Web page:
Disbarred attorney convicted of murdering his bride in 1973 dies in prison
Donnie Rudd, convicted four years ago of murdering Noreen Kumeta, his 19-year-old bride, along a lonely road in Barrington Hills less than a month after their 1973 wedding, died Wednesday in prison, an Illinois Department of Corrections spokeswoman confirmed.
He was 80.
Rudd claimed that another driver forced them off the road Sept. 14, 1973, and that Kumeta was thrown from the car. An emergency room doctor attributed her death to a cervical spine fracture and a coroner concluded that her death was an accident. No autopsy was performed.
In 2013, authorities exhumed Kumeta's body as part of their investigation into the cold-case murder of Arlington Heights interior designer Loretta Tabak-Bodtke, who was found shot to death in her townhouse on April 4, 1991. Rudd, a former attorney disbarred in 1994 for fraud and unlawful conduct, was involved in a business dispute with Tabak-Bodtke at the time of her death. He remained a suspect in that case but was never charged.
After performing an autopsy on Kumeta's remains, a Kane County coroner determined that she died from blunt force trauma to her head and reclassified her death as a homicide. That led to Rudd's 2015 arrest and extradition from Texas on charges of first-degree murder.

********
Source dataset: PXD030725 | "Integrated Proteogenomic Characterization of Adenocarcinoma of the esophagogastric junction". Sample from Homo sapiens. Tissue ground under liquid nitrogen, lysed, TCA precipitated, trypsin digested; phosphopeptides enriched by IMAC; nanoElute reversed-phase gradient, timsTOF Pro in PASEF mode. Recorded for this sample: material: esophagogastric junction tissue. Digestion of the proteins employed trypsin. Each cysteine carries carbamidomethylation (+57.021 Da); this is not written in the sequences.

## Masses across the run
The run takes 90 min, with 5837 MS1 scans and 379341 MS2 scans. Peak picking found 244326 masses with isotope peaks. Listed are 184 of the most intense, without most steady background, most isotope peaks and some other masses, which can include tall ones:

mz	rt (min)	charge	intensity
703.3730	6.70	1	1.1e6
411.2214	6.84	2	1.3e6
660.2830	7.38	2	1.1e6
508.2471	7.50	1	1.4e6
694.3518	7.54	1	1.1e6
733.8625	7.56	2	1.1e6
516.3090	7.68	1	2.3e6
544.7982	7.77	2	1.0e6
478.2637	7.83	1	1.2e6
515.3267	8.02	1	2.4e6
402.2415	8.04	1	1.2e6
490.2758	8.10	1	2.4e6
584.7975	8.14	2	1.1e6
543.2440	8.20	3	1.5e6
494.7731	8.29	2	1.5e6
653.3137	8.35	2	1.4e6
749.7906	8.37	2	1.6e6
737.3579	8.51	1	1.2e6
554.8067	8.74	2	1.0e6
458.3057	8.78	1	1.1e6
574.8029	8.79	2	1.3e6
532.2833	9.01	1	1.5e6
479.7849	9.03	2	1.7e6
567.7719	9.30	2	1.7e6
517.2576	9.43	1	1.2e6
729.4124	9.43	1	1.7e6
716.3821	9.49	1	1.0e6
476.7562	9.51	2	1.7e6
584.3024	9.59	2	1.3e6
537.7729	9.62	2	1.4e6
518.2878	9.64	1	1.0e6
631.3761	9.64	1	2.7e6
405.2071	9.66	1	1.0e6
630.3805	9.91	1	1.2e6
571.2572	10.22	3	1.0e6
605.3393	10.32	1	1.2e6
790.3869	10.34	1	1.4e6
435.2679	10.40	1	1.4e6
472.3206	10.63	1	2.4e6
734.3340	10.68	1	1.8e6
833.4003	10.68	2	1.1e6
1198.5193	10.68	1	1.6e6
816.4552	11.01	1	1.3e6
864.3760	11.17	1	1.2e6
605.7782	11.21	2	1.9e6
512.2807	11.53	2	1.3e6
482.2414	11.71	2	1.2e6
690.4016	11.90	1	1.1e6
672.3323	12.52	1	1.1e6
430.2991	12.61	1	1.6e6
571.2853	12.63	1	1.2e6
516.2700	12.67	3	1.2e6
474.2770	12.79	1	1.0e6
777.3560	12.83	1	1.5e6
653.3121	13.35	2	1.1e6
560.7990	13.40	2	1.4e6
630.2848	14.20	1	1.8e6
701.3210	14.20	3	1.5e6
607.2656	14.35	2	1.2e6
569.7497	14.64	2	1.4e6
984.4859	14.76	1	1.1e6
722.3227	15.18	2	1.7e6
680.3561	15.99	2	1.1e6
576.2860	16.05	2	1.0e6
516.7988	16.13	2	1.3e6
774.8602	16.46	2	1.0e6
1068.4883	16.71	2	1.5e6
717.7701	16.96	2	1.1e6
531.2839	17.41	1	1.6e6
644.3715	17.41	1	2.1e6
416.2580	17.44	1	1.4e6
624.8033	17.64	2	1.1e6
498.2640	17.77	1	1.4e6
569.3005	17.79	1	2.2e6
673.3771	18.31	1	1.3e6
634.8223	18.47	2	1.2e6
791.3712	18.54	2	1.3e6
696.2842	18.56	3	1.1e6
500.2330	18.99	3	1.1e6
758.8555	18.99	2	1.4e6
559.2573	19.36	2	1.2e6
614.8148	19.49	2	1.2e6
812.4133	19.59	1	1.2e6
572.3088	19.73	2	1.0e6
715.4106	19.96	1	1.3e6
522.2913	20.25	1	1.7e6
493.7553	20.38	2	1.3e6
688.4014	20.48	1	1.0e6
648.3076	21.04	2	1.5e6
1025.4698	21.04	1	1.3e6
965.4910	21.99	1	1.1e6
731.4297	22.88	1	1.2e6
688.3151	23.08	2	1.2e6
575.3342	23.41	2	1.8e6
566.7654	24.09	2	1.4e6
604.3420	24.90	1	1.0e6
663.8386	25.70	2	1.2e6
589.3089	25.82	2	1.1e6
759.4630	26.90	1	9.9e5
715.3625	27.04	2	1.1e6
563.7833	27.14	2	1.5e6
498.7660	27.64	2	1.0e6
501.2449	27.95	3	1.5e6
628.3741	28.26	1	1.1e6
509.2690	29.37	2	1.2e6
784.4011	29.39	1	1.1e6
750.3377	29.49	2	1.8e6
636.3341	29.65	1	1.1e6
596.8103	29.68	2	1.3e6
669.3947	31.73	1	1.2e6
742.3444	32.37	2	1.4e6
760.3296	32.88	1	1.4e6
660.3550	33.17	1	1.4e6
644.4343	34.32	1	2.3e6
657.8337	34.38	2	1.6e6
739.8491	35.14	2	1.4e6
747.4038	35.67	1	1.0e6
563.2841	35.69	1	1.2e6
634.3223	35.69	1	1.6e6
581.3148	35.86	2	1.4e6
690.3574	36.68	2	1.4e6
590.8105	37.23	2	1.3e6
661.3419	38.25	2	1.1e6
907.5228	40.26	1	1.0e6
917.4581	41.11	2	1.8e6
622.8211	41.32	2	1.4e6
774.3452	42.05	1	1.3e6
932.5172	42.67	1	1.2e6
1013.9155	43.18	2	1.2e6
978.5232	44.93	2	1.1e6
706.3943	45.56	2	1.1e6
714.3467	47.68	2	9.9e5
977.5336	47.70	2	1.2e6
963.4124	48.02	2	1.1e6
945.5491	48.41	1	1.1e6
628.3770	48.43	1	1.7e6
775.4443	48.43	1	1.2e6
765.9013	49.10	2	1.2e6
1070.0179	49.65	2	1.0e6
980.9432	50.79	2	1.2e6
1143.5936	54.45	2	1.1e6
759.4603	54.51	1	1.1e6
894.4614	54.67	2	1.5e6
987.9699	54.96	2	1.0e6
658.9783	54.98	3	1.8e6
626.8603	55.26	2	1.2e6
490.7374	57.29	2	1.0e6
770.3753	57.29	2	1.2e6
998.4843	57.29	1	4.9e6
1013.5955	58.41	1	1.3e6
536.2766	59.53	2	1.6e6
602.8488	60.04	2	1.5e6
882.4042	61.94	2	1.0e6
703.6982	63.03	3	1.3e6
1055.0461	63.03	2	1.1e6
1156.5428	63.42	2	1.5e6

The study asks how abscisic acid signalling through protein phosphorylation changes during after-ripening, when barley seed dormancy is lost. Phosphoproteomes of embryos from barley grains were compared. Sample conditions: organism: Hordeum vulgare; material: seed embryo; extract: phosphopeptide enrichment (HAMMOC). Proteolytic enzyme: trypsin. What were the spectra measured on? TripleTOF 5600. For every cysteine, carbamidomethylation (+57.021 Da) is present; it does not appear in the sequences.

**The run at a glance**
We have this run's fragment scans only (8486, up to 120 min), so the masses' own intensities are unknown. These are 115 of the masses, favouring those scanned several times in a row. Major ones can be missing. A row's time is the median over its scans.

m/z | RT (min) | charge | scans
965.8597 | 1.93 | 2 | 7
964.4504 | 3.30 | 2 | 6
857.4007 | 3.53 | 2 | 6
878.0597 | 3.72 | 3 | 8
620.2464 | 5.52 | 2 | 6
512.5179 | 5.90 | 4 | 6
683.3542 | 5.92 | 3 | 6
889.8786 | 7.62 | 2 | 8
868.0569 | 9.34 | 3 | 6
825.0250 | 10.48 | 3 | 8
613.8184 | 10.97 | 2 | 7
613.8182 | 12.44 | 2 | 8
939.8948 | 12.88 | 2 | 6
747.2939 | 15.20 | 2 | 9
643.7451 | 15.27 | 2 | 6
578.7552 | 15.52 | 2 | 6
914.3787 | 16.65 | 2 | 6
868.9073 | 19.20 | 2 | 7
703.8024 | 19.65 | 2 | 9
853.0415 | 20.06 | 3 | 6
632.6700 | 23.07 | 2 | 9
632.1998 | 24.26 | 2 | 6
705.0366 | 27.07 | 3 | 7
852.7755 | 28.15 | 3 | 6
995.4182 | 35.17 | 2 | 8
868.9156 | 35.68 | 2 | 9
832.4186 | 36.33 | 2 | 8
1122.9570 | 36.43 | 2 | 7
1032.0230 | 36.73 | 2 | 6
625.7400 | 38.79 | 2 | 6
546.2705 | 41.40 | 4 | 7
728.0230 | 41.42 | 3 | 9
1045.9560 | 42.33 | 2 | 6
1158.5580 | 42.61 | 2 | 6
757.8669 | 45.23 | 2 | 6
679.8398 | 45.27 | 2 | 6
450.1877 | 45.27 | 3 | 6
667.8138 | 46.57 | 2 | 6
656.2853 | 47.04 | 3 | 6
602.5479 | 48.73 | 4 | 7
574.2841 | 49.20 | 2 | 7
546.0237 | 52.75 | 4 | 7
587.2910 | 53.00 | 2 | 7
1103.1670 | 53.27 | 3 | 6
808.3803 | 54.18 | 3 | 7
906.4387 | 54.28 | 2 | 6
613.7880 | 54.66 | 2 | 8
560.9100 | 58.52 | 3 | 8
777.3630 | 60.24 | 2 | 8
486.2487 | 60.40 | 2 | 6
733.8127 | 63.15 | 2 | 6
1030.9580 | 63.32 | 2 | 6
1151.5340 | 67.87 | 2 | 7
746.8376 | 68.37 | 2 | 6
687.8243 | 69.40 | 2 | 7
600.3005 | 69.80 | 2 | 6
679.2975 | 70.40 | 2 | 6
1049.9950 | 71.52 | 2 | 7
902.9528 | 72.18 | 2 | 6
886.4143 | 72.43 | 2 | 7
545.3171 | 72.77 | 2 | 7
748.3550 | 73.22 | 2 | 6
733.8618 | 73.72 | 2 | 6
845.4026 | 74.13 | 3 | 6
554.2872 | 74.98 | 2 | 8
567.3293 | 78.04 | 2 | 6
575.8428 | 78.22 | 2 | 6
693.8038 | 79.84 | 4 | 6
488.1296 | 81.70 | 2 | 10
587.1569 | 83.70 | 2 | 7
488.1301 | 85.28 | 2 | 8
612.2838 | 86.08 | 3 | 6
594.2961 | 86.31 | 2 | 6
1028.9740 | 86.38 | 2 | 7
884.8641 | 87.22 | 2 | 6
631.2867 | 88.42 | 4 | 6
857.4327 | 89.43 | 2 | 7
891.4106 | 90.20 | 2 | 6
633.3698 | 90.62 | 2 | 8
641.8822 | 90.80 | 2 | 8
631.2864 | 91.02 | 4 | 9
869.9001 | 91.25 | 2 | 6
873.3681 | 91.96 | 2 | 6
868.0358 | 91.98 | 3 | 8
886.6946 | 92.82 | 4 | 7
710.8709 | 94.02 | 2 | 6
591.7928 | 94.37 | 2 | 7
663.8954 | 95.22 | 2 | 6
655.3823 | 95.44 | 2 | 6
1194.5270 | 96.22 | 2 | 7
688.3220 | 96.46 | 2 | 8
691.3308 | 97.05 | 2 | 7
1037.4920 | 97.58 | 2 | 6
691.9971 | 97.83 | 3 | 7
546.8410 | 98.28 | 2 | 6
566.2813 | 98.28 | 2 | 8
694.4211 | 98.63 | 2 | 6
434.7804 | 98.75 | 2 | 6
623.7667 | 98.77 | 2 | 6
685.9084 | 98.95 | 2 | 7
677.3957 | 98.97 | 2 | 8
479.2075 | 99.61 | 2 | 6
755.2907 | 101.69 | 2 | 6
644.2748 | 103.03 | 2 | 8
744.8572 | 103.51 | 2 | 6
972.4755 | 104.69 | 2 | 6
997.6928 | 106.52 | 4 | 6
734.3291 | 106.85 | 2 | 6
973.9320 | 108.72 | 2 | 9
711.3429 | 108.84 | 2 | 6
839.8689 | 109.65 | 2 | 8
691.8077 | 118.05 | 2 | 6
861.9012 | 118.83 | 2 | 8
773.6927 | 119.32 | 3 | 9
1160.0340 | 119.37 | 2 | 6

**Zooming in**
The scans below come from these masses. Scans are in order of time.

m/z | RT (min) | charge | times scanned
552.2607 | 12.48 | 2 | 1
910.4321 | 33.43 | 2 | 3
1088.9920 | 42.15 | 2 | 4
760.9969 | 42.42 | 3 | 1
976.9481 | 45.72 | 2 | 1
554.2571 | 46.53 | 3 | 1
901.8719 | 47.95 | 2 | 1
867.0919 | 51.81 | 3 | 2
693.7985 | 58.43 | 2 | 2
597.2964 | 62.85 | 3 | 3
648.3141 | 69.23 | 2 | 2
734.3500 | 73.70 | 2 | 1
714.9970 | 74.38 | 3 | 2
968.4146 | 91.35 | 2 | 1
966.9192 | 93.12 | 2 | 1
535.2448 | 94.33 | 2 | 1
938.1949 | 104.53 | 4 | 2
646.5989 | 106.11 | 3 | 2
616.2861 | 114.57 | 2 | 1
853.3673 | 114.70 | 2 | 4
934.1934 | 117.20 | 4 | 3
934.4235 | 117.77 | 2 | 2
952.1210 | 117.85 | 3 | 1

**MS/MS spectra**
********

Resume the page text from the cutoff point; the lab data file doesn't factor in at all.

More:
Convicted in 2018 and sentenced to 75 to 150 years in prison, Rudd was four years into his sentence when he died.
"Although Donnie spent a short time in prison, earthly justice was met," said Karen Mezera, Kumeta's sister, who pointed out that Rudd died 49 years to the day after he murdered Noreen. "We pray for heavenly justice and only God knows what that may be."
According to prosecutors, Rudd and Kumeta met when they both worked at Quaker Oats in Barrington. After a brief courtship, they married in August 1973. Twenty-seven days later, Kumeta was murdered, prosecutors say, for $120,000 in life insurance policies.
A week after Kumeta's death, Rudd went back to the girlfriend he had been living with before her. They married eight months later.
Former Assistant Cook County State's Attorney Maria McCarthy, lead prosecutor in Rudd's case, described Rudd as the most dangerous person she ever prosecuted.
"He would take a human life without batting an eye if it was going to benefit him in any way," McCarthy said. "Thankfully his psychopathy is rare, even among murderers."